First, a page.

‘I must thank Pat Tollar in the Rail Media office,’ said Sally Ralston of Merseyrail at the RailStaff Awards 2014. Sally had nominated several people for awards, blissfully unaware that she herself was about to win the David Maidment Award for Charity.
‘She’s here, I’ve seen her, but she’s dressed as acat.’
Pat, office manager and general fixer, is a mainstay of the RailStaff Awards and, an accomplished runner, comes into her own the night of the RailStaff Awards. An annoyed looking lion padded by. ‘No, no, he’s a rail engineer writer, Sally.’
The RailStaff Awards grows bigger and more colourful year by year and is fast becoming a big green light for railways. Fancy dress, pioneered by Rail Media director Lianne O’Connor, has become another hit aspect of the RailStaff Awards. According to events manager Karen Payne, this year’s circus theme was eagerly taken up by over three quarters of the 1,000 people attending.
Bar code zebras
Many people dressed as animals, many more as clowns. Several turned up in top hats and evening dress – ringmasters who‘d cut their skills on all night possessions, lion tamers fresh from duty at customer relations centres, acrobats who performed wonders of re-rostering and blockade management. High wire performers, well versed in the intricacies of overhead line electrification, compared notes with bar code zebras from civil engineering outfits. Fancy dress makes for good conversation.
‘What part of the railway are you with?’
‘I’m not. I work for the Northumbria Police,’ said a clown.
‘No, I’m here with my partner from Newcastle Travel Centre – she’s up for an award.’
Colin Flack, chief executive of the Rail Alliance, hosted the proceedings and he started the evening with an odd request. ‘Put your hands up,’ he said, ‘if you nominated somebody for an award.’ Many people did so and Flack said, ‘Be proud of what you have accomplished.’ The nomination writers, often modest to a fault, looked around and took a bow. This simple gesture exemplifies what the RailStaff Awards stands for. It is a testimony to an industry-wide conspiracy to support and encourage the men and women we work with, to thank them, tell them they’re valued and that they can achieve anything in life.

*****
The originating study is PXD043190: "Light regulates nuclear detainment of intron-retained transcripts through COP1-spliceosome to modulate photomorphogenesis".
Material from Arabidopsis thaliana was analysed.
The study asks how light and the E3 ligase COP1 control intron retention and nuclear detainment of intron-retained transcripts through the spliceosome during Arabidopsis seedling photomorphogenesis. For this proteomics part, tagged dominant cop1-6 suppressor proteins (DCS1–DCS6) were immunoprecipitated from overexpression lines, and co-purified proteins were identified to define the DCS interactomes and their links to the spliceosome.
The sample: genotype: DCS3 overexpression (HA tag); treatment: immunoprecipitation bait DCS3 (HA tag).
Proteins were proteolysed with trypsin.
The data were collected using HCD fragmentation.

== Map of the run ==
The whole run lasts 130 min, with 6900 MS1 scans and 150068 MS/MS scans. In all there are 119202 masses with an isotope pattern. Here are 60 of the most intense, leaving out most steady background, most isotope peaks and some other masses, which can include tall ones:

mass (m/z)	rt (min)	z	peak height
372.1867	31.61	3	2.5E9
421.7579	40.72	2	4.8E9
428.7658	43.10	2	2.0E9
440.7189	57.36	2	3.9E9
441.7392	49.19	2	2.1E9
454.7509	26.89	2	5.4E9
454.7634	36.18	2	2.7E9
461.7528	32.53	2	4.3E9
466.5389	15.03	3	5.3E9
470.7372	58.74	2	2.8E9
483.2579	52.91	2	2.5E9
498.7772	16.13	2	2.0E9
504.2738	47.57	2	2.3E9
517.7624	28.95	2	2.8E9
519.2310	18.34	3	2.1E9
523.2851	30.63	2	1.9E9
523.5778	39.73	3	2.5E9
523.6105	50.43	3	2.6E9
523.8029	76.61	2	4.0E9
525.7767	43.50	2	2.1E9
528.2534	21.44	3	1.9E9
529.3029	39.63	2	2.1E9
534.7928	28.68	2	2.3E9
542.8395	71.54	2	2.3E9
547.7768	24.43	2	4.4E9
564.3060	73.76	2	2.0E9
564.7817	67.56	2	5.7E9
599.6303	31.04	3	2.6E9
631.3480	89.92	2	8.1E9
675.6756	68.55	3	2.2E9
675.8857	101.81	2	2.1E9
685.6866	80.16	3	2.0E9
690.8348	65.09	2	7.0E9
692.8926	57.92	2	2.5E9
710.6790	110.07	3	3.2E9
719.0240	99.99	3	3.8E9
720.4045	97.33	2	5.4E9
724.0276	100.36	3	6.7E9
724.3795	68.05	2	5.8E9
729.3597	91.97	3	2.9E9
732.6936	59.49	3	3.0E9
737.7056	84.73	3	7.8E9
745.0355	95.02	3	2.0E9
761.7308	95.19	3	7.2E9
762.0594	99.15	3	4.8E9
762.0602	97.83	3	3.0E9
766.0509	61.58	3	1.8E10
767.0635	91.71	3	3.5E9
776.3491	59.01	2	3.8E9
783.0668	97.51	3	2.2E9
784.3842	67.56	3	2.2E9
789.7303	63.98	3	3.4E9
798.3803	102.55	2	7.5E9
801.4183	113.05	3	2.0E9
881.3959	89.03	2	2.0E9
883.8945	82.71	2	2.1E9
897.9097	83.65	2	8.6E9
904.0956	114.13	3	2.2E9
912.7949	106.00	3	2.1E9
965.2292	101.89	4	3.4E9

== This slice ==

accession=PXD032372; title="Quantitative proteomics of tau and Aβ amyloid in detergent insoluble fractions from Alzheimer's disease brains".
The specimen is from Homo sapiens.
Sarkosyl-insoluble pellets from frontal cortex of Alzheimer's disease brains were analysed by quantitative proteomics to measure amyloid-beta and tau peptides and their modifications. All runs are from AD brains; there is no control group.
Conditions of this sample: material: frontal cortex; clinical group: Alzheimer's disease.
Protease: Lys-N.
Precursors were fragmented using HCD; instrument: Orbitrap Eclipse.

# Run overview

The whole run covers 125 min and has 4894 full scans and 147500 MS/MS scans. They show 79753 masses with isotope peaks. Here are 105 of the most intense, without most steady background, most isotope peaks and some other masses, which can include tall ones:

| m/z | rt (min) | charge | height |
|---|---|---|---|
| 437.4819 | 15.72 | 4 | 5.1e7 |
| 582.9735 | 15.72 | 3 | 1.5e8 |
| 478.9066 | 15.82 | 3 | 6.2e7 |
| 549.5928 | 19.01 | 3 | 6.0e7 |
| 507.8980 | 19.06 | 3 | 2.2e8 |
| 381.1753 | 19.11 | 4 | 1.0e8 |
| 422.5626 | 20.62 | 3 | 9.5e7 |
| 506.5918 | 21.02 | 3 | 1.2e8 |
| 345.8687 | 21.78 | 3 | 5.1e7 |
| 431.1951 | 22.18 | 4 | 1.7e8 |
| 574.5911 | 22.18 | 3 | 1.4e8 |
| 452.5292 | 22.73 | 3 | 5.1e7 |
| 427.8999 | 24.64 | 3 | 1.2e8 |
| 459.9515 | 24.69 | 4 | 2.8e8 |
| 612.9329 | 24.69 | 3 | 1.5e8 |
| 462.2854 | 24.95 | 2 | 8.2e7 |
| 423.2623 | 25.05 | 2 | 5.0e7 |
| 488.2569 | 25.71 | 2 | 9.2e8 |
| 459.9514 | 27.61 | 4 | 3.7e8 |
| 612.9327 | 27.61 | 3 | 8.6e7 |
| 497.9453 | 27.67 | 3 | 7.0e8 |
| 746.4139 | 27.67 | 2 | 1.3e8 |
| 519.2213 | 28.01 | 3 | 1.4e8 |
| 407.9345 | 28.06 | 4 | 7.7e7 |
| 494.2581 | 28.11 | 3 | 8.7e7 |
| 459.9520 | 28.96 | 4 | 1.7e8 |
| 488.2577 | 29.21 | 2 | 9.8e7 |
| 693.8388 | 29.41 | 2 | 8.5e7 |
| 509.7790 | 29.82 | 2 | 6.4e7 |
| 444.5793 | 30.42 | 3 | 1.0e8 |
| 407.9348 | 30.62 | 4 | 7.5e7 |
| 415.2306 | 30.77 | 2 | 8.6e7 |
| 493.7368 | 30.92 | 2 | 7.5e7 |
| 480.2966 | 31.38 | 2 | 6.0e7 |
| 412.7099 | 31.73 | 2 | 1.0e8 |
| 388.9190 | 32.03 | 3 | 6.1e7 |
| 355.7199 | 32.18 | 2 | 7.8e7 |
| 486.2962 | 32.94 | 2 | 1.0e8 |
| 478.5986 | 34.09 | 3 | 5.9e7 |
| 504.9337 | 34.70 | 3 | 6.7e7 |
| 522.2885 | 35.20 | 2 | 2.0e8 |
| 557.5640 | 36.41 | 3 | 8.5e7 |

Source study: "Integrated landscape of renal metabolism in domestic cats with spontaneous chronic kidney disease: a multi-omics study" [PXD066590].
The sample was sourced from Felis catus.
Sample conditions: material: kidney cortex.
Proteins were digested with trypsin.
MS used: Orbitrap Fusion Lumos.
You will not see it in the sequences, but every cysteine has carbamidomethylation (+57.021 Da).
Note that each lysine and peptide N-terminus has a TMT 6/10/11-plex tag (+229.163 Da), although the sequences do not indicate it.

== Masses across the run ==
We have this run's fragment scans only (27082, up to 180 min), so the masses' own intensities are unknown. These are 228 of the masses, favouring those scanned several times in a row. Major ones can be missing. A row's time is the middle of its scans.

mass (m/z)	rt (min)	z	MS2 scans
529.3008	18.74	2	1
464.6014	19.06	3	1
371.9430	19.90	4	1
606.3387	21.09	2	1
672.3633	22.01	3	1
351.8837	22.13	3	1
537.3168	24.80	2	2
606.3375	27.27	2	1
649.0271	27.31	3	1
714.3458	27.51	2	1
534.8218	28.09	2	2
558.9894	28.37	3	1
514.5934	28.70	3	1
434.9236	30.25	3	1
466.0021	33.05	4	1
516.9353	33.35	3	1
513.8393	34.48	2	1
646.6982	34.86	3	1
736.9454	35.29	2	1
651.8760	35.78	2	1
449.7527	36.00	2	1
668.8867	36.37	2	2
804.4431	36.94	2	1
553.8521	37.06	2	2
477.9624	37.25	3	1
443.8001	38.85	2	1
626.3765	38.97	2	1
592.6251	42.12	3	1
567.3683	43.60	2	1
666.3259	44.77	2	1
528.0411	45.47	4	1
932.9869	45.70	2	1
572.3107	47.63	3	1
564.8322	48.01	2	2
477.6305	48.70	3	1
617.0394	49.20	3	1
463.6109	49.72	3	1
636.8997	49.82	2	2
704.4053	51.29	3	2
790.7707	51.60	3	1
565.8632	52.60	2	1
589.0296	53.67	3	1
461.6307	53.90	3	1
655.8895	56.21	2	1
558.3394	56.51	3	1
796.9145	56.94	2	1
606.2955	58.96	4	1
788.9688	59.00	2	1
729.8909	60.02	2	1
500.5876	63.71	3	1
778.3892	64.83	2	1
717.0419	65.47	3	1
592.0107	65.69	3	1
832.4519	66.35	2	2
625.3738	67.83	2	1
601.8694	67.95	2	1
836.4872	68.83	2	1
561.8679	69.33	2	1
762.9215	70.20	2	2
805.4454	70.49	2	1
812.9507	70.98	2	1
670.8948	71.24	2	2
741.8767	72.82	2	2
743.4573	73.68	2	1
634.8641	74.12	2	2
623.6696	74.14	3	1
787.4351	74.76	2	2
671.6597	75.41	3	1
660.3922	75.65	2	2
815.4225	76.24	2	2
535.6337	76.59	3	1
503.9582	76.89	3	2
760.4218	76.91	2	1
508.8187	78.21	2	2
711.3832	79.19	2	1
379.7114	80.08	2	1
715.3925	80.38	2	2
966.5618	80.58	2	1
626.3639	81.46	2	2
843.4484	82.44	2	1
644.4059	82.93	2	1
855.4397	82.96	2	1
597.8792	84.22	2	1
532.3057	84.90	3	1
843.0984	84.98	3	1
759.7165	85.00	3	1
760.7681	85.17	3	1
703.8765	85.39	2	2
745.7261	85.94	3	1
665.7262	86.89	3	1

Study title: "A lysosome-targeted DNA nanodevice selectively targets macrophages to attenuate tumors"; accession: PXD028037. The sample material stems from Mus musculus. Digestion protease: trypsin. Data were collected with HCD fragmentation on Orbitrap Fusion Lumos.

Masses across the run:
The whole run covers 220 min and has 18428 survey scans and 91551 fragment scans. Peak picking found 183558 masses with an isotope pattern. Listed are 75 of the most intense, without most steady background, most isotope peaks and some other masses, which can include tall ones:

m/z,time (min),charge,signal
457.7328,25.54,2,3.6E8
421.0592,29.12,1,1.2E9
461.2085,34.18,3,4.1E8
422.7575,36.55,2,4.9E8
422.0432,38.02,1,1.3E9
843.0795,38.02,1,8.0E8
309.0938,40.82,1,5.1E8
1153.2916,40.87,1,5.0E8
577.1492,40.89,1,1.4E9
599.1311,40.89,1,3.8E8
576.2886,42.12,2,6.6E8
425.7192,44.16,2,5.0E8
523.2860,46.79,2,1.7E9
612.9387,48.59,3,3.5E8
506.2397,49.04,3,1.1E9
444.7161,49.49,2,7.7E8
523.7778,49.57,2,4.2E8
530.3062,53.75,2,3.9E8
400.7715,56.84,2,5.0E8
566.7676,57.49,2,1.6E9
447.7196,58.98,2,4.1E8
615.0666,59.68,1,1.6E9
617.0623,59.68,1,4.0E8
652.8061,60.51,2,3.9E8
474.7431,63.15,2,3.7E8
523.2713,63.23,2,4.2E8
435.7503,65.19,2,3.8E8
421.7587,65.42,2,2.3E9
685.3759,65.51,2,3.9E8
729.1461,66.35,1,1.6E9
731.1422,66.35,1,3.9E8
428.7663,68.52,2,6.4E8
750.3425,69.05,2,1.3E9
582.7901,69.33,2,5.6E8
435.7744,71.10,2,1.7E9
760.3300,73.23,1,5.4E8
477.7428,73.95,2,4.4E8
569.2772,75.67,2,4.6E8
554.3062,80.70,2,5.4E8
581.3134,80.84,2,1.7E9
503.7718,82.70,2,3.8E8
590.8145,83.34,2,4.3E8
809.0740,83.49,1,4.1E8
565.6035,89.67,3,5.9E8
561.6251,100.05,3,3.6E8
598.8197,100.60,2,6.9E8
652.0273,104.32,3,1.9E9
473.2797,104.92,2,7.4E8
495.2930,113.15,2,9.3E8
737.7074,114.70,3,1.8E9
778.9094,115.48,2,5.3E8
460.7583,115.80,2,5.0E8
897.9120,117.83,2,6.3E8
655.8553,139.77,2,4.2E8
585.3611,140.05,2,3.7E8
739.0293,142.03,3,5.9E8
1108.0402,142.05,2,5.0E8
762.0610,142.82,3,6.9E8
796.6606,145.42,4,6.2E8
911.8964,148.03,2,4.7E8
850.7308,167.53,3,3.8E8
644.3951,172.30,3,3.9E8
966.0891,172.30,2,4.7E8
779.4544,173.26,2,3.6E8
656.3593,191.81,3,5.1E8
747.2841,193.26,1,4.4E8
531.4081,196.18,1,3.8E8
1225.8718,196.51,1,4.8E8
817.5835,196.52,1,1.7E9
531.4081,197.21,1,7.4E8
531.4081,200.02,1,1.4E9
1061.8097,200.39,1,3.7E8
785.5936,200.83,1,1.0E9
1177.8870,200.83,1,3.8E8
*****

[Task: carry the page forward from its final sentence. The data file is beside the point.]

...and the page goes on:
Devotion and passion
Jim Syddall of Network Rail re-iterated this in his opening speech, ‘Tonight we recognise and celebrate the railway’s most valuable resource; its people. It’s your devotion, your passion, that make it what it is today.’
Tall claims though these might be we at RailStaff have the facts to back them up. Quite often senior railway managers will point out that they started on the ballast and worked their way up. Just a few days later it was our sad duty to record the death of Michael Sata, former porter at London Victoria and a worker on Zambian railways. Sata rose to become president of Zambia. The lesson is: be mindful of whoever you work with. Encourage them, be supportive of them, for they might be the next president of your country, the future leader of a company or life changing charity.